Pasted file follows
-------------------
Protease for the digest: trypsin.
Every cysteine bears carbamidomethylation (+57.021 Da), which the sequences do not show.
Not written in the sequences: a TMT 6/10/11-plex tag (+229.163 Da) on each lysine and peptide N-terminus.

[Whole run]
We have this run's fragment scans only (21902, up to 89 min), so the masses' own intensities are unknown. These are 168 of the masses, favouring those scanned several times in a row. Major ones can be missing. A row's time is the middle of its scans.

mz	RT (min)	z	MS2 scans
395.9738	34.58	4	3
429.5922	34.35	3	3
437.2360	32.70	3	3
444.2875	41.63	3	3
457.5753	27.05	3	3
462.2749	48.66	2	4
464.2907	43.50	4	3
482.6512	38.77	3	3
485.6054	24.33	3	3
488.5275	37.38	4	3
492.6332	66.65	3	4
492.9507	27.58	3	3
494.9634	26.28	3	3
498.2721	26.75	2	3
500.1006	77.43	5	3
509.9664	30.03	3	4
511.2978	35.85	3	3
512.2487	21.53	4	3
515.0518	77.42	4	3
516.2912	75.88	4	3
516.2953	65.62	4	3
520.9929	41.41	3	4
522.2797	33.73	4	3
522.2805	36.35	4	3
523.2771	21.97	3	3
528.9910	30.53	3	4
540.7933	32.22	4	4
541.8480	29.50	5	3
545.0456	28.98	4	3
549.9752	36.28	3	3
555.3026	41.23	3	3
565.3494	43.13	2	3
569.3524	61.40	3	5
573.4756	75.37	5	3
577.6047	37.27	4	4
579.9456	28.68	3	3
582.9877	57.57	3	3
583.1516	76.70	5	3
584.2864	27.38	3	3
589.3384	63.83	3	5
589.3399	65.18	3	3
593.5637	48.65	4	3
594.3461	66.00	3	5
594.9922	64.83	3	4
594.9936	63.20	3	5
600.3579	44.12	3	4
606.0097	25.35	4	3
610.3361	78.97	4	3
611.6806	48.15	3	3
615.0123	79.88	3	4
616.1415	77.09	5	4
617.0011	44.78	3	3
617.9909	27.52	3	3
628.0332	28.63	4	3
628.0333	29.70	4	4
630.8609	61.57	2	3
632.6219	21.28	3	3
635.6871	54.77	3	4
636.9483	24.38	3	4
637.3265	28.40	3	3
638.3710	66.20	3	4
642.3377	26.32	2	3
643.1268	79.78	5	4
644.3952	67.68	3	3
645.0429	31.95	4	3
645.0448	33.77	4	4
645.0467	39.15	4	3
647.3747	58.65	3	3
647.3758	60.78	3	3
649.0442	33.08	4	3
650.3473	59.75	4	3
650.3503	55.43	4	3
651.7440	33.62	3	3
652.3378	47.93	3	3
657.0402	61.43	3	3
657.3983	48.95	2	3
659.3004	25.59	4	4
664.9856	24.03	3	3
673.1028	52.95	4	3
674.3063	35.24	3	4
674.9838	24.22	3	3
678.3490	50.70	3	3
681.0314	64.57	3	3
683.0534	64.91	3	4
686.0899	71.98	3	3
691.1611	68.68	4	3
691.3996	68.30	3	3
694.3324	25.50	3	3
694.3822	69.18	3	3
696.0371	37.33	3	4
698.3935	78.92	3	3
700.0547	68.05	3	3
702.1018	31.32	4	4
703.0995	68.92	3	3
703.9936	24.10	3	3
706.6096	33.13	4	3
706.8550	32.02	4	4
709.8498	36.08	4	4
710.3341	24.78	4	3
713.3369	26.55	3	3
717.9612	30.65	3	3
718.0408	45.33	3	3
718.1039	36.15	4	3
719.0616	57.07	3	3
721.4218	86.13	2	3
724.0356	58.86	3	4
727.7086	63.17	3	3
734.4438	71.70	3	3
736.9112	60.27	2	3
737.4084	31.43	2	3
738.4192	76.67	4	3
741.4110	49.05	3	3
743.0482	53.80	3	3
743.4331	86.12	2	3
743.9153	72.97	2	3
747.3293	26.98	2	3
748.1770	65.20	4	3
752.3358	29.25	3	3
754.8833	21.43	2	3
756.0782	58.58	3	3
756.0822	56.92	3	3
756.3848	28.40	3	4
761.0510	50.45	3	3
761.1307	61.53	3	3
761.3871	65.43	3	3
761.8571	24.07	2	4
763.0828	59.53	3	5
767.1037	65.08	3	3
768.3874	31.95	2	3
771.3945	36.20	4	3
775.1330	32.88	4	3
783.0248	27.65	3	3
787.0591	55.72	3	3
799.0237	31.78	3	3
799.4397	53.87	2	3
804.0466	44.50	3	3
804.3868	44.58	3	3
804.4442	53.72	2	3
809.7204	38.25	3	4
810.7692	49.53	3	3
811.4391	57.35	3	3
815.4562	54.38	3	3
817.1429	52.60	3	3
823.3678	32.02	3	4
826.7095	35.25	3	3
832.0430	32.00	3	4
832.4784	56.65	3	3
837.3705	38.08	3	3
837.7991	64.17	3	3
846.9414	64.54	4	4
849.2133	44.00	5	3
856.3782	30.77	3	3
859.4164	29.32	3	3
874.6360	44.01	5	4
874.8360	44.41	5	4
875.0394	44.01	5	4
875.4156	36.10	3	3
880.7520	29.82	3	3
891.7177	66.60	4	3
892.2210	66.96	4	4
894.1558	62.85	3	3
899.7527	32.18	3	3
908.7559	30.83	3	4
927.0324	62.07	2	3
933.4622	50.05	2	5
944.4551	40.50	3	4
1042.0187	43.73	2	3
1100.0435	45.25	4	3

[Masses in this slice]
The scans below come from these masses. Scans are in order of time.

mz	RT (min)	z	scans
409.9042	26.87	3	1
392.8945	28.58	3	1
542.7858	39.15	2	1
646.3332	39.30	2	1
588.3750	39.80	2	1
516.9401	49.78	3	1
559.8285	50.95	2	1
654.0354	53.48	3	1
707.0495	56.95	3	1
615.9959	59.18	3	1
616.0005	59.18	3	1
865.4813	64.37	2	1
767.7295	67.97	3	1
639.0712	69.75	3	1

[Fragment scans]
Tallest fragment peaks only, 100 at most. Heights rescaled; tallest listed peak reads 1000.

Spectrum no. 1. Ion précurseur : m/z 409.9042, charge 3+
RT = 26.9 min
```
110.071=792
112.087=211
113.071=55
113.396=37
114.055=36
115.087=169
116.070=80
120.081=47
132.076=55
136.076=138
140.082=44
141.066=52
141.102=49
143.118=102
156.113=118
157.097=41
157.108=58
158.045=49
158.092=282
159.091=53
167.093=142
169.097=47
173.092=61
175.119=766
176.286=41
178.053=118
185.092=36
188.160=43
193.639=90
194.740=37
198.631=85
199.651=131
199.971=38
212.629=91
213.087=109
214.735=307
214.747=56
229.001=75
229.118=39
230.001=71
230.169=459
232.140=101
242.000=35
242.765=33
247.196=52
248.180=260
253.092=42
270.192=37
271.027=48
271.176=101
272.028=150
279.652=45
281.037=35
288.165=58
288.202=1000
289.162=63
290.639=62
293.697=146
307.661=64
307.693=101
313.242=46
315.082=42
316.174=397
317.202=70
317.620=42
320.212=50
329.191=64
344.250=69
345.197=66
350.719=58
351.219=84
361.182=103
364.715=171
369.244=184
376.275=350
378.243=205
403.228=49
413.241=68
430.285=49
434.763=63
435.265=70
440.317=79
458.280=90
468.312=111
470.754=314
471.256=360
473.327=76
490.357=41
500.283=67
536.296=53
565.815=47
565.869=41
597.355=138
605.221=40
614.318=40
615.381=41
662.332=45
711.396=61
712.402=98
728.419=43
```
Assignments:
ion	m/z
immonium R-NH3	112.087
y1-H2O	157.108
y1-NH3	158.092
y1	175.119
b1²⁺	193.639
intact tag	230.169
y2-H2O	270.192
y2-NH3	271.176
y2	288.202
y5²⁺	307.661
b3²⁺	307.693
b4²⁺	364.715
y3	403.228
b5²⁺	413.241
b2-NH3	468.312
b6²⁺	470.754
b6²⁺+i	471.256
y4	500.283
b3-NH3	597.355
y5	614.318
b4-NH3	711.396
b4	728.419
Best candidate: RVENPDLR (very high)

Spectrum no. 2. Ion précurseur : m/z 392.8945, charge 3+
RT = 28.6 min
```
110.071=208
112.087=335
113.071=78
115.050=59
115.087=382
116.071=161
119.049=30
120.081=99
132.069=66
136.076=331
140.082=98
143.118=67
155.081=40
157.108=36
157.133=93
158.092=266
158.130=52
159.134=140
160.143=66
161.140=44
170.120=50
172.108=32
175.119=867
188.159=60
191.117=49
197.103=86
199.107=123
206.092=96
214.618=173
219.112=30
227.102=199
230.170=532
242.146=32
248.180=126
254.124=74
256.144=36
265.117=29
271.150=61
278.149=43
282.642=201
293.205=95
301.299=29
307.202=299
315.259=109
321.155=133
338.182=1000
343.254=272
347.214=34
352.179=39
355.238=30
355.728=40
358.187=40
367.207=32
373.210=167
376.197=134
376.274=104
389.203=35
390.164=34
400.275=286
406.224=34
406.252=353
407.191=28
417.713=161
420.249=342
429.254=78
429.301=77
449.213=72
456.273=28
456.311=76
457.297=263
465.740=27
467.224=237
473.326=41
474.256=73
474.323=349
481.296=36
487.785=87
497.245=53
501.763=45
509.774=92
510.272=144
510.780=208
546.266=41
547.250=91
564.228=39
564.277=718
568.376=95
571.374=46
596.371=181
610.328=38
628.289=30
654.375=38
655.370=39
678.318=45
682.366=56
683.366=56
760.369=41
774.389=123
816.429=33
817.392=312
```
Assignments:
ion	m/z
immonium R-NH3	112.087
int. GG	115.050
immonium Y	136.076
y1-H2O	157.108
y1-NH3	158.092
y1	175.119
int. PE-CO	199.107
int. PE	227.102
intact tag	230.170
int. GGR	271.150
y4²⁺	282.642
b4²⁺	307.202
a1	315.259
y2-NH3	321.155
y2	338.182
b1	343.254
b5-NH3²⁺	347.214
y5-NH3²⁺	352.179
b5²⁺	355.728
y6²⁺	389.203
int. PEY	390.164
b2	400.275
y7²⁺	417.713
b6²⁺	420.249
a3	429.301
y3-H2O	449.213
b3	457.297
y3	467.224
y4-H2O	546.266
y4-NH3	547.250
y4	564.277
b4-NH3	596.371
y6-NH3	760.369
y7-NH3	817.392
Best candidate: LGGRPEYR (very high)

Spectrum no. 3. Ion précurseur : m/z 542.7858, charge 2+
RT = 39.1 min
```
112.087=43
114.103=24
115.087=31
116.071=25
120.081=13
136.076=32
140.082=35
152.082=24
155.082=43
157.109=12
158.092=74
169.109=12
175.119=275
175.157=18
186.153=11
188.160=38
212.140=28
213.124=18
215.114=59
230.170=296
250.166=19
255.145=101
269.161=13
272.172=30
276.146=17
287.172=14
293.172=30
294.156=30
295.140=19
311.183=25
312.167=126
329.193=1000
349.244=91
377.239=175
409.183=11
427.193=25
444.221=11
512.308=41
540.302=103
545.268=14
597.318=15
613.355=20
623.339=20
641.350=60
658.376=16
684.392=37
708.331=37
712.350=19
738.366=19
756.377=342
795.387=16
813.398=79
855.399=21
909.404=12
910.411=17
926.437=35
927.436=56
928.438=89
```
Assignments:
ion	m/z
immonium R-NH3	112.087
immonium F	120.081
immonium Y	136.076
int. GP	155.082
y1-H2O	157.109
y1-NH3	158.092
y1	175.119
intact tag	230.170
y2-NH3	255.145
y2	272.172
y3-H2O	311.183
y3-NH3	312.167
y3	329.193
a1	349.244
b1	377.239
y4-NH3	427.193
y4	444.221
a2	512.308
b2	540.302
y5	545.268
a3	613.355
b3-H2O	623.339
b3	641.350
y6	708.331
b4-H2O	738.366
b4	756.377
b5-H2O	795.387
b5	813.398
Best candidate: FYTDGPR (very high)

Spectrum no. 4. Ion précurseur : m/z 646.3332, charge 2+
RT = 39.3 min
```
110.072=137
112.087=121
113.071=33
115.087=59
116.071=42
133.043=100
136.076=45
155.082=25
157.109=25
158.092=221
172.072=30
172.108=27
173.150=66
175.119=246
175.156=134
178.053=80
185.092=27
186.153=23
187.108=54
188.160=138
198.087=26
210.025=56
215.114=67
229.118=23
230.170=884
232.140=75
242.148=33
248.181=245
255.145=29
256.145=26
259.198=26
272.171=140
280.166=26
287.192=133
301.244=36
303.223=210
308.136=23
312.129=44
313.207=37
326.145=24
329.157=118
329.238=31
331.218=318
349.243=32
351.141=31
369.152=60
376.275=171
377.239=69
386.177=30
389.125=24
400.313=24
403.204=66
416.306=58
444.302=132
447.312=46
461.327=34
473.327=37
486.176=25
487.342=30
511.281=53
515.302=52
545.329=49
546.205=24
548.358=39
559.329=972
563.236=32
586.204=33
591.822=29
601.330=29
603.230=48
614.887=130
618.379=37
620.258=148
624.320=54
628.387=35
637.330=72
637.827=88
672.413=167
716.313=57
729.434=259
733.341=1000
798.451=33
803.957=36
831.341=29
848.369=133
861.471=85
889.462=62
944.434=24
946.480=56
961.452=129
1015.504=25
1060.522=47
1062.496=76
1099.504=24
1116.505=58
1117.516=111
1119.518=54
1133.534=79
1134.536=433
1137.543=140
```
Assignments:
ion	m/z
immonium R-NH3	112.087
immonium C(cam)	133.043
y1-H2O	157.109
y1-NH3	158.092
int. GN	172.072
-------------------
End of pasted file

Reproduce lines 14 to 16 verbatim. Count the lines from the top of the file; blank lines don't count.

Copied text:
482.6512	38.77	3	3
485.6054	24.33	3	3
488.5275	37.38	4	3